On New Year’s Eve, Prime Minister Narendra Modi announced a slew of sops, after the 50-day window to deposit old Rs 500 and Rs 1,000 notes came to an end on 30 December.
Among the various sops that Modi announced were cheaper home loans for people from the middle and lower-income classes. He also asked banks to lower home loan interest rates.
The prime minister’s nudge, and the fact that banks are cash rich following the massive inflows in the wake of demonetisation, seems to have had its desired impact, with the State Bank of India cutting its marginal cost of funds-based lending rates by as much as 0.9 percentage points. Punjab National Bank, Union Bank of India, State Bank of Travancore, IDBI Bank and Indian Overseas Bank also reportedly announced rate cuts. Other banks, too, are likely to bring interest rates down in coming days.
But why are banks cutting interest rates?
Since 8 November, an estimated Rs 14.9 lakh crore has reportedly been injected into the banking system. This has left banks cash rich, and they now need to boost credit growth to deploy this excess money.
Will this mean a substantial reduction in your EMI outgo or repayment tenure?
While banks typically do not change EMIs for existing loans, they do alter repayment periods as interest rates change. So, a Rs 50 lakh loan, which would have taken 300 months to repay at an EMI of Rs 42,475, will now take just 242 months.
Home loan rates are now at their lowest levels for several years. SBI’s three-month MCLR fell from 8.65% to 7.75%, while for one year the figure came down to 8% from 8.9%. To be sure, home loans are benchmarked to the MCLR and are marked slightly above the figure. A report in The Times of India says that while SBI had earlier kept the spread at 0.2%, it has now been changed at 0.6%.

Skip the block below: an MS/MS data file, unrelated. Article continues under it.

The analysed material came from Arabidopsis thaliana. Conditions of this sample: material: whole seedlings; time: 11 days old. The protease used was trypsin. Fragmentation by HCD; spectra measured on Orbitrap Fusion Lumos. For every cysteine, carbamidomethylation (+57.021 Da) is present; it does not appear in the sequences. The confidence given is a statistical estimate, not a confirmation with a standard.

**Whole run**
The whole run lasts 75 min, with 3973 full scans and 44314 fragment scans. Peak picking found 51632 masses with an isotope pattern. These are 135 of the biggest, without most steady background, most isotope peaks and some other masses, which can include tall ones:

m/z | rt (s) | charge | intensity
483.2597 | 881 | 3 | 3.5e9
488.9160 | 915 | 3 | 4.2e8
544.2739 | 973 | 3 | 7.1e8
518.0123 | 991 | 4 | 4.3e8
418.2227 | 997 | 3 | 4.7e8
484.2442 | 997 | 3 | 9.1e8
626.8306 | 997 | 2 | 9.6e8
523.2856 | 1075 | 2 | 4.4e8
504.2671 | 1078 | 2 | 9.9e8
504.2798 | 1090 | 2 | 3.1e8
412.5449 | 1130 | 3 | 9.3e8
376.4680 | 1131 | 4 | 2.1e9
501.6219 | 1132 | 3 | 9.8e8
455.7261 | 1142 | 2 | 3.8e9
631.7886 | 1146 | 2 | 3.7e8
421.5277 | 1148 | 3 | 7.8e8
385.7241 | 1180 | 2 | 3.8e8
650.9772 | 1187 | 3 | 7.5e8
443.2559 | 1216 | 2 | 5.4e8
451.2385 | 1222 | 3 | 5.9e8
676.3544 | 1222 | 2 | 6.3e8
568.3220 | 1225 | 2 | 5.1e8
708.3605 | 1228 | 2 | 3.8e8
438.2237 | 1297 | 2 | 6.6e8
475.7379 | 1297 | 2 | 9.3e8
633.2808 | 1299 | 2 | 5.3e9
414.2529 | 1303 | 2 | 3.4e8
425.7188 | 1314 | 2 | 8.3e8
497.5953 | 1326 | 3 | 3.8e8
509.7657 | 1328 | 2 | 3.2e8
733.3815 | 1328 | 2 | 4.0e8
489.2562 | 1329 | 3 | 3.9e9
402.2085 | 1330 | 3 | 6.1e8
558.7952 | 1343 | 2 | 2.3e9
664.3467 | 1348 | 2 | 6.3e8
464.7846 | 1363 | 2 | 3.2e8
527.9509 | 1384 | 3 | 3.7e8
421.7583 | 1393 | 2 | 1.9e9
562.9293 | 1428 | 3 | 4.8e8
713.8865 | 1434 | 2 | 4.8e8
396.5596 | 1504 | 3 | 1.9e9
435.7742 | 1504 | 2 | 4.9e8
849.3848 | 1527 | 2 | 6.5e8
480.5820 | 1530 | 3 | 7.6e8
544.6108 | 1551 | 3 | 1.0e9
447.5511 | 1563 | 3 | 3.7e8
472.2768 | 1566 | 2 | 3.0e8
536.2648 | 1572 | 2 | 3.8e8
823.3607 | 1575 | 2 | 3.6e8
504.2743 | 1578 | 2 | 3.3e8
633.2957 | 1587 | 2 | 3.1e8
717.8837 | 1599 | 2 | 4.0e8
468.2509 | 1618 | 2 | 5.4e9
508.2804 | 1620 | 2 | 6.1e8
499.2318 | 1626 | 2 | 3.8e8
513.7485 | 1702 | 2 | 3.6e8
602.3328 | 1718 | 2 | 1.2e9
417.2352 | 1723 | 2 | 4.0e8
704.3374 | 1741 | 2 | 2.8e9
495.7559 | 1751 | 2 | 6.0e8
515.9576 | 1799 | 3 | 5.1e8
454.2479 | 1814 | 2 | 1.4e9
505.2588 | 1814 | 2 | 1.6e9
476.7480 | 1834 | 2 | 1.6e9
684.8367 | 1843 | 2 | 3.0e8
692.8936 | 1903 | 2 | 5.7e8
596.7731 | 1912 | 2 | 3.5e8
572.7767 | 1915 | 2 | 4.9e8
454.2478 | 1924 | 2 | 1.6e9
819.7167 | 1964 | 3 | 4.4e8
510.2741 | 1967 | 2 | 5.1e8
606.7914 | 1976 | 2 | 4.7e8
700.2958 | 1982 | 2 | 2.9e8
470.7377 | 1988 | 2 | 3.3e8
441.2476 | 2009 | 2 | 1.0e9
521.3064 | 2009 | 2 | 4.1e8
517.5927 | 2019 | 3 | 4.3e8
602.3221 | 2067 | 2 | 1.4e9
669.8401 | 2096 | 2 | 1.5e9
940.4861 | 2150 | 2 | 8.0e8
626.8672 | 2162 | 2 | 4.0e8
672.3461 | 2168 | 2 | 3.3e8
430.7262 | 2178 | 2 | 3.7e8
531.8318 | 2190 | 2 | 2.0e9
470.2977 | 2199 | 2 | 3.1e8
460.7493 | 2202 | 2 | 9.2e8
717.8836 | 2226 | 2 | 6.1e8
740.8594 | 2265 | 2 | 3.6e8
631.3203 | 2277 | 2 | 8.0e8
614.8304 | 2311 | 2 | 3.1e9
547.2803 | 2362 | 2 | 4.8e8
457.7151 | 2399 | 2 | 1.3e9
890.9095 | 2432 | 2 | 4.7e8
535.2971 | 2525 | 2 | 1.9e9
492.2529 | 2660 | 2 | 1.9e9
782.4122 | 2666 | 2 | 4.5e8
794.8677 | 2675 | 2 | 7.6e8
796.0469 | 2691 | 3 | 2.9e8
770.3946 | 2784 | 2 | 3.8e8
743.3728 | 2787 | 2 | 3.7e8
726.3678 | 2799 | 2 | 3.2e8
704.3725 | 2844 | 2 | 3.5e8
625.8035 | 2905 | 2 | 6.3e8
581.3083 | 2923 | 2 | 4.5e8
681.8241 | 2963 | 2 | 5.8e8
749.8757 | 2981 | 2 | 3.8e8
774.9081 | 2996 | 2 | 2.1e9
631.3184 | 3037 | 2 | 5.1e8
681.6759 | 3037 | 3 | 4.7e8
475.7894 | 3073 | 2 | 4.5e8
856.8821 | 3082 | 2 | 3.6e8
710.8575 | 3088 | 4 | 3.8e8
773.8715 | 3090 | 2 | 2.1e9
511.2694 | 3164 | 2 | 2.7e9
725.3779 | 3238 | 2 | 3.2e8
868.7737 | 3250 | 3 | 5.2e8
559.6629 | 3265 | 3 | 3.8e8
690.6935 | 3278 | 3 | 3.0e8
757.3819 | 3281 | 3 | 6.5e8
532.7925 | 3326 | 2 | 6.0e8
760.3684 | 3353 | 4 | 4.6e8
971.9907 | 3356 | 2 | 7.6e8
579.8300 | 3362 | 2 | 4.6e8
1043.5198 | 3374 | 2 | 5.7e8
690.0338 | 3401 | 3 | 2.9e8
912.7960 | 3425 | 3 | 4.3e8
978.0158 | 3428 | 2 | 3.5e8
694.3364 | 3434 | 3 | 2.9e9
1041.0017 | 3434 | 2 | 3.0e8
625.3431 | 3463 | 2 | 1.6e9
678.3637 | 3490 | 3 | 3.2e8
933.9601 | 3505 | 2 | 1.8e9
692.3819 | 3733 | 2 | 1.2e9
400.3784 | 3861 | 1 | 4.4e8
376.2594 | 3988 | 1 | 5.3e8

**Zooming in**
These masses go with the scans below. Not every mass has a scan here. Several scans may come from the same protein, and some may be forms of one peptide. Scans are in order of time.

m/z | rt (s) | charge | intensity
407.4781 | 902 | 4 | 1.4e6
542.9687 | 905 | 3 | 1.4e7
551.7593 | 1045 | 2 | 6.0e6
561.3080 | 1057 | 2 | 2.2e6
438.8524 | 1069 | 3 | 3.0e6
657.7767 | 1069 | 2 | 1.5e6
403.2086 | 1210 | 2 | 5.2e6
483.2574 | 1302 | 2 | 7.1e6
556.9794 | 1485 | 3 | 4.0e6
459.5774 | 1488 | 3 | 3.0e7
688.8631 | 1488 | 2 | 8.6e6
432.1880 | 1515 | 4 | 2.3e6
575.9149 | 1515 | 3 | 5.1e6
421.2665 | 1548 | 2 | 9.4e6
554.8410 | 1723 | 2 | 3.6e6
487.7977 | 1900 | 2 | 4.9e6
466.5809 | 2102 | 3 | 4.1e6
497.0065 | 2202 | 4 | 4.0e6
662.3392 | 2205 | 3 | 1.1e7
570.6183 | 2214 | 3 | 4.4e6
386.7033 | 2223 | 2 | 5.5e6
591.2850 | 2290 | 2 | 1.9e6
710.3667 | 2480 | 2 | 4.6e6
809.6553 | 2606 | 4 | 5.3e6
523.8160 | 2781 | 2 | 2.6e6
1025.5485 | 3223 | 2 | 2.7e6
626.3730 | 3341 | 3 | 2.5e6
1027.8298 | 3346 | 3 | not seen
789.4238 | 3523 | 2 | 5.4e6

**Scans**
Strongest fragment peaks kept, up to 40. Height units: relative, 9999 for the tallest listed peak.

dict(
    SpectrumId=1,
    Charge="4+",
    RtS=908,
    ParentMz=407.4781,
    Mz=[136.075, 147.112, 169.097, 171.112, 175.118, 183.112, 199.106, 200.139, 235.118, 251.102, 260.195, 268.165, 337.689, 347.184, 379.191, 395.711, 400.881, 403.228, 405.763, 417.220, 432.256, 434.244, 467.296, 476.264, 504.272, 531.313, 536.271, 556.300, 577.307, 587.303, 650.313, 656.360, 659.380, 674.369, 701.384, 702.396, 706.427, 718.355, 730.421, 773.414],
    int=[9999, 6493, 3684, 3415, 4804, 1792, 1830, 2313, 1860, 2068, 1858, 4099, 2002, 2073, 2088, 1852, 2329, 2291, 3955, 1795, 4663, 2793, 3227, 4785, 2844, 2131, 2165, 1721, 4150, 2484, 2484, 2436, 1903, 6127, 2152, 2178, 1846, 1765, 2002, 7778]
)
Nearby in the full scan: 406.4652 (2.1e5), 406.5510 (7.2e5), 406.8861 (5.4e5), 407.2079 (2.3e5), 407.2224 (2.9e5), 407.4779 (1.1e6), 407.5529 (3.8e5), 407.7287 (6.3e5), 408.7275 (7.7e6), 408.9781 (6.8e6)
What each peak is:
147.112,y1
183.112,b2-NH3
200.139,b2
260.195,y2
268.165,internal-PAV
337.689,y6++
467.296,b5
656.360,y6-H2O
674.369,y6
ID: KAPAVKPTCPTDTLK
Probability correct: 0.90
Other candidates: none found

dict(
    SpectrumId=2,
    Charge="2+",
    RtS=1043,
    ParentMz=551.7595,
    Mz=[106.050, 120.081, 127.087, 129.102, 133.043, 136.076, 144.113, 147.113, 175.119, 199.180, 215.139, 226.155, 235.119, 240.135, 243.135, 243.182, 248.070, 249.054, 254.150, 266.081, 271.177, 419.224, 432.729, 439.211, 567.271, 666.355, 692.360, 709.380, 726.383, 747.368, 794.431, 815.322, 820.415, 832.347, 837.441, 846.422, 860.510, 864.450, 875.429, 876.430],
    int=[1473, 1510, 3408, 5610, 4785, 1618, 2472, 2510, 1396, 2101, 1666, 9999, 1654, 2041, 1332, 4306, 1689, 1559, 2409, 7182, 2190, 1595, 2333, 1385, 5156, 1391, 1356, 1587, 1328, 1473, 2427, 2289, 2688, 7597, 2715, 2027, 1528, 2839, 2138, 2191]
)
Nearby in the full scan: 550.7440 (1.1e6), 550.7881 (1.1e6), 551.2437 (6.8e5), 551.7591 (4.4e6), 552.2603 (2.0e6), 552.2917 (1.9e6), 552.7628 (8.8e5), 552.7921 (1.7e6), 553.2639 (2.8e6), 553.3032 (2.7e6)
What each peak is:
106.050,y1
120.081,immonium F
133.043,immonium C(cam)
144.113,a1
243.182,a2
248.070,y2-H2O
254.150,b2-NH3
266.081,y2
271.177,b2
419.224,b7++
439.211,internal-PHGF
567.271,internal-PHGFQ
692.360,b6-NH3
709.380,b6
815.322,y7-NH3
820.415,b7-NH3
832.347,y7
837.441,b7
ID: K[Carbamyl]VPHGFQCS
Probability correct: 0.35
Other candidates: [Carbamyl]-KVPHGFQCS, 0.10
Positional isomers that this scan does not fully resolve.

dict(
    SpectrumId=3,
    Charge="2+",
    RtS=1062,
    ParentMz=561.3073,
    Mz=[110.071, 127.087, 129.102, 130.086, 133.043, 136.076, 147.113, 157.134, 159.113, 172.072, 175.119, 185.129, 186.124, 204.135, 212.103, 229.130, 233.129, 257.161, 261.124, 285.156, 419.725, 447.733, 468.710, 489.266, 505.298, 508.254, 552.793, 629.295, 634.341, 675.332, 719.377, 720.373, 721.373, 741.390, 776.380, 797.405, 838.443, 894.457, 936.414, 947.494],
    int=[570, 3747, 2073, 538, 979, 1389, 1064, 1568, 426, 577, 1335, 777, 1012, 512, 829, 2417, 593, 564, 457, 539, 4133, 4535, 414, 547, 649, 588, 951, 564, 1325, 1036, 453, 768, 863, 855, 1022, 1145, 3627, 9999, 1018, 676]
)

This would mean that a new loan of up to Rs 75 lakh, which earlier would have been at 9.1%, will now be disbursed at an interest rate of 8.6%. Effectively, the EMI for a Rs 1 crore loan, with a period of 25 years, will now be Rs 78,850 as against Rs 84,950 earlier.
How do middle and lower-middle-income borrowers tend to gain?
A home loan of up to Rs 9 lakh stands to get a 4% interest subvention while that of up to Rs 12 lakh will get a 3% rebate. This subsidy on interest could mean that for a substantial chunk of lower and middle-income families who are living on rent, availing a loan and going in for their own house may become profitable, as their EMIs will now be cheaper than or at par with the rent.
Moreover, as an additional sop to the rural population, which has been hit hard by his drive to demonetise 86% of the currency in circulation, Modi has allowed a 3% subvention for a renovation loan of up to Rs 2 lakh.
What impact could this have on the real estate sector?
The real estate sector has been hurt by demonetisation, especially the resale market, which was heavily cash dependent. Demonetisation, in fact, was a double whammy for the sector, which had anyway been grappling with a slowdown. In fact, a VCCircle report said last week that capital inflows into the real estate sector had halved in 2016, with the sector attracting just $2.4 billion compared with $5.3 billion in 2015.
Lower home loans could see the fortunes of the sector picking up, especially in the affordable housing segment in which the average loan size is in the Rs 10-12 lakh range. In fact, in his speech, Modi also said that the government will construct 33% more rural houses under the Pradhan Mantri Awas Yojana (PMAY).
Moreover, on 22 November, just weeks after it announced its move to abolish Rs 500 and Rs 1,000 notes, the government approved the construction of just under 2 lakh low-cost houses under the PMAY (urban), taking the total target to almost 13 lakh houses.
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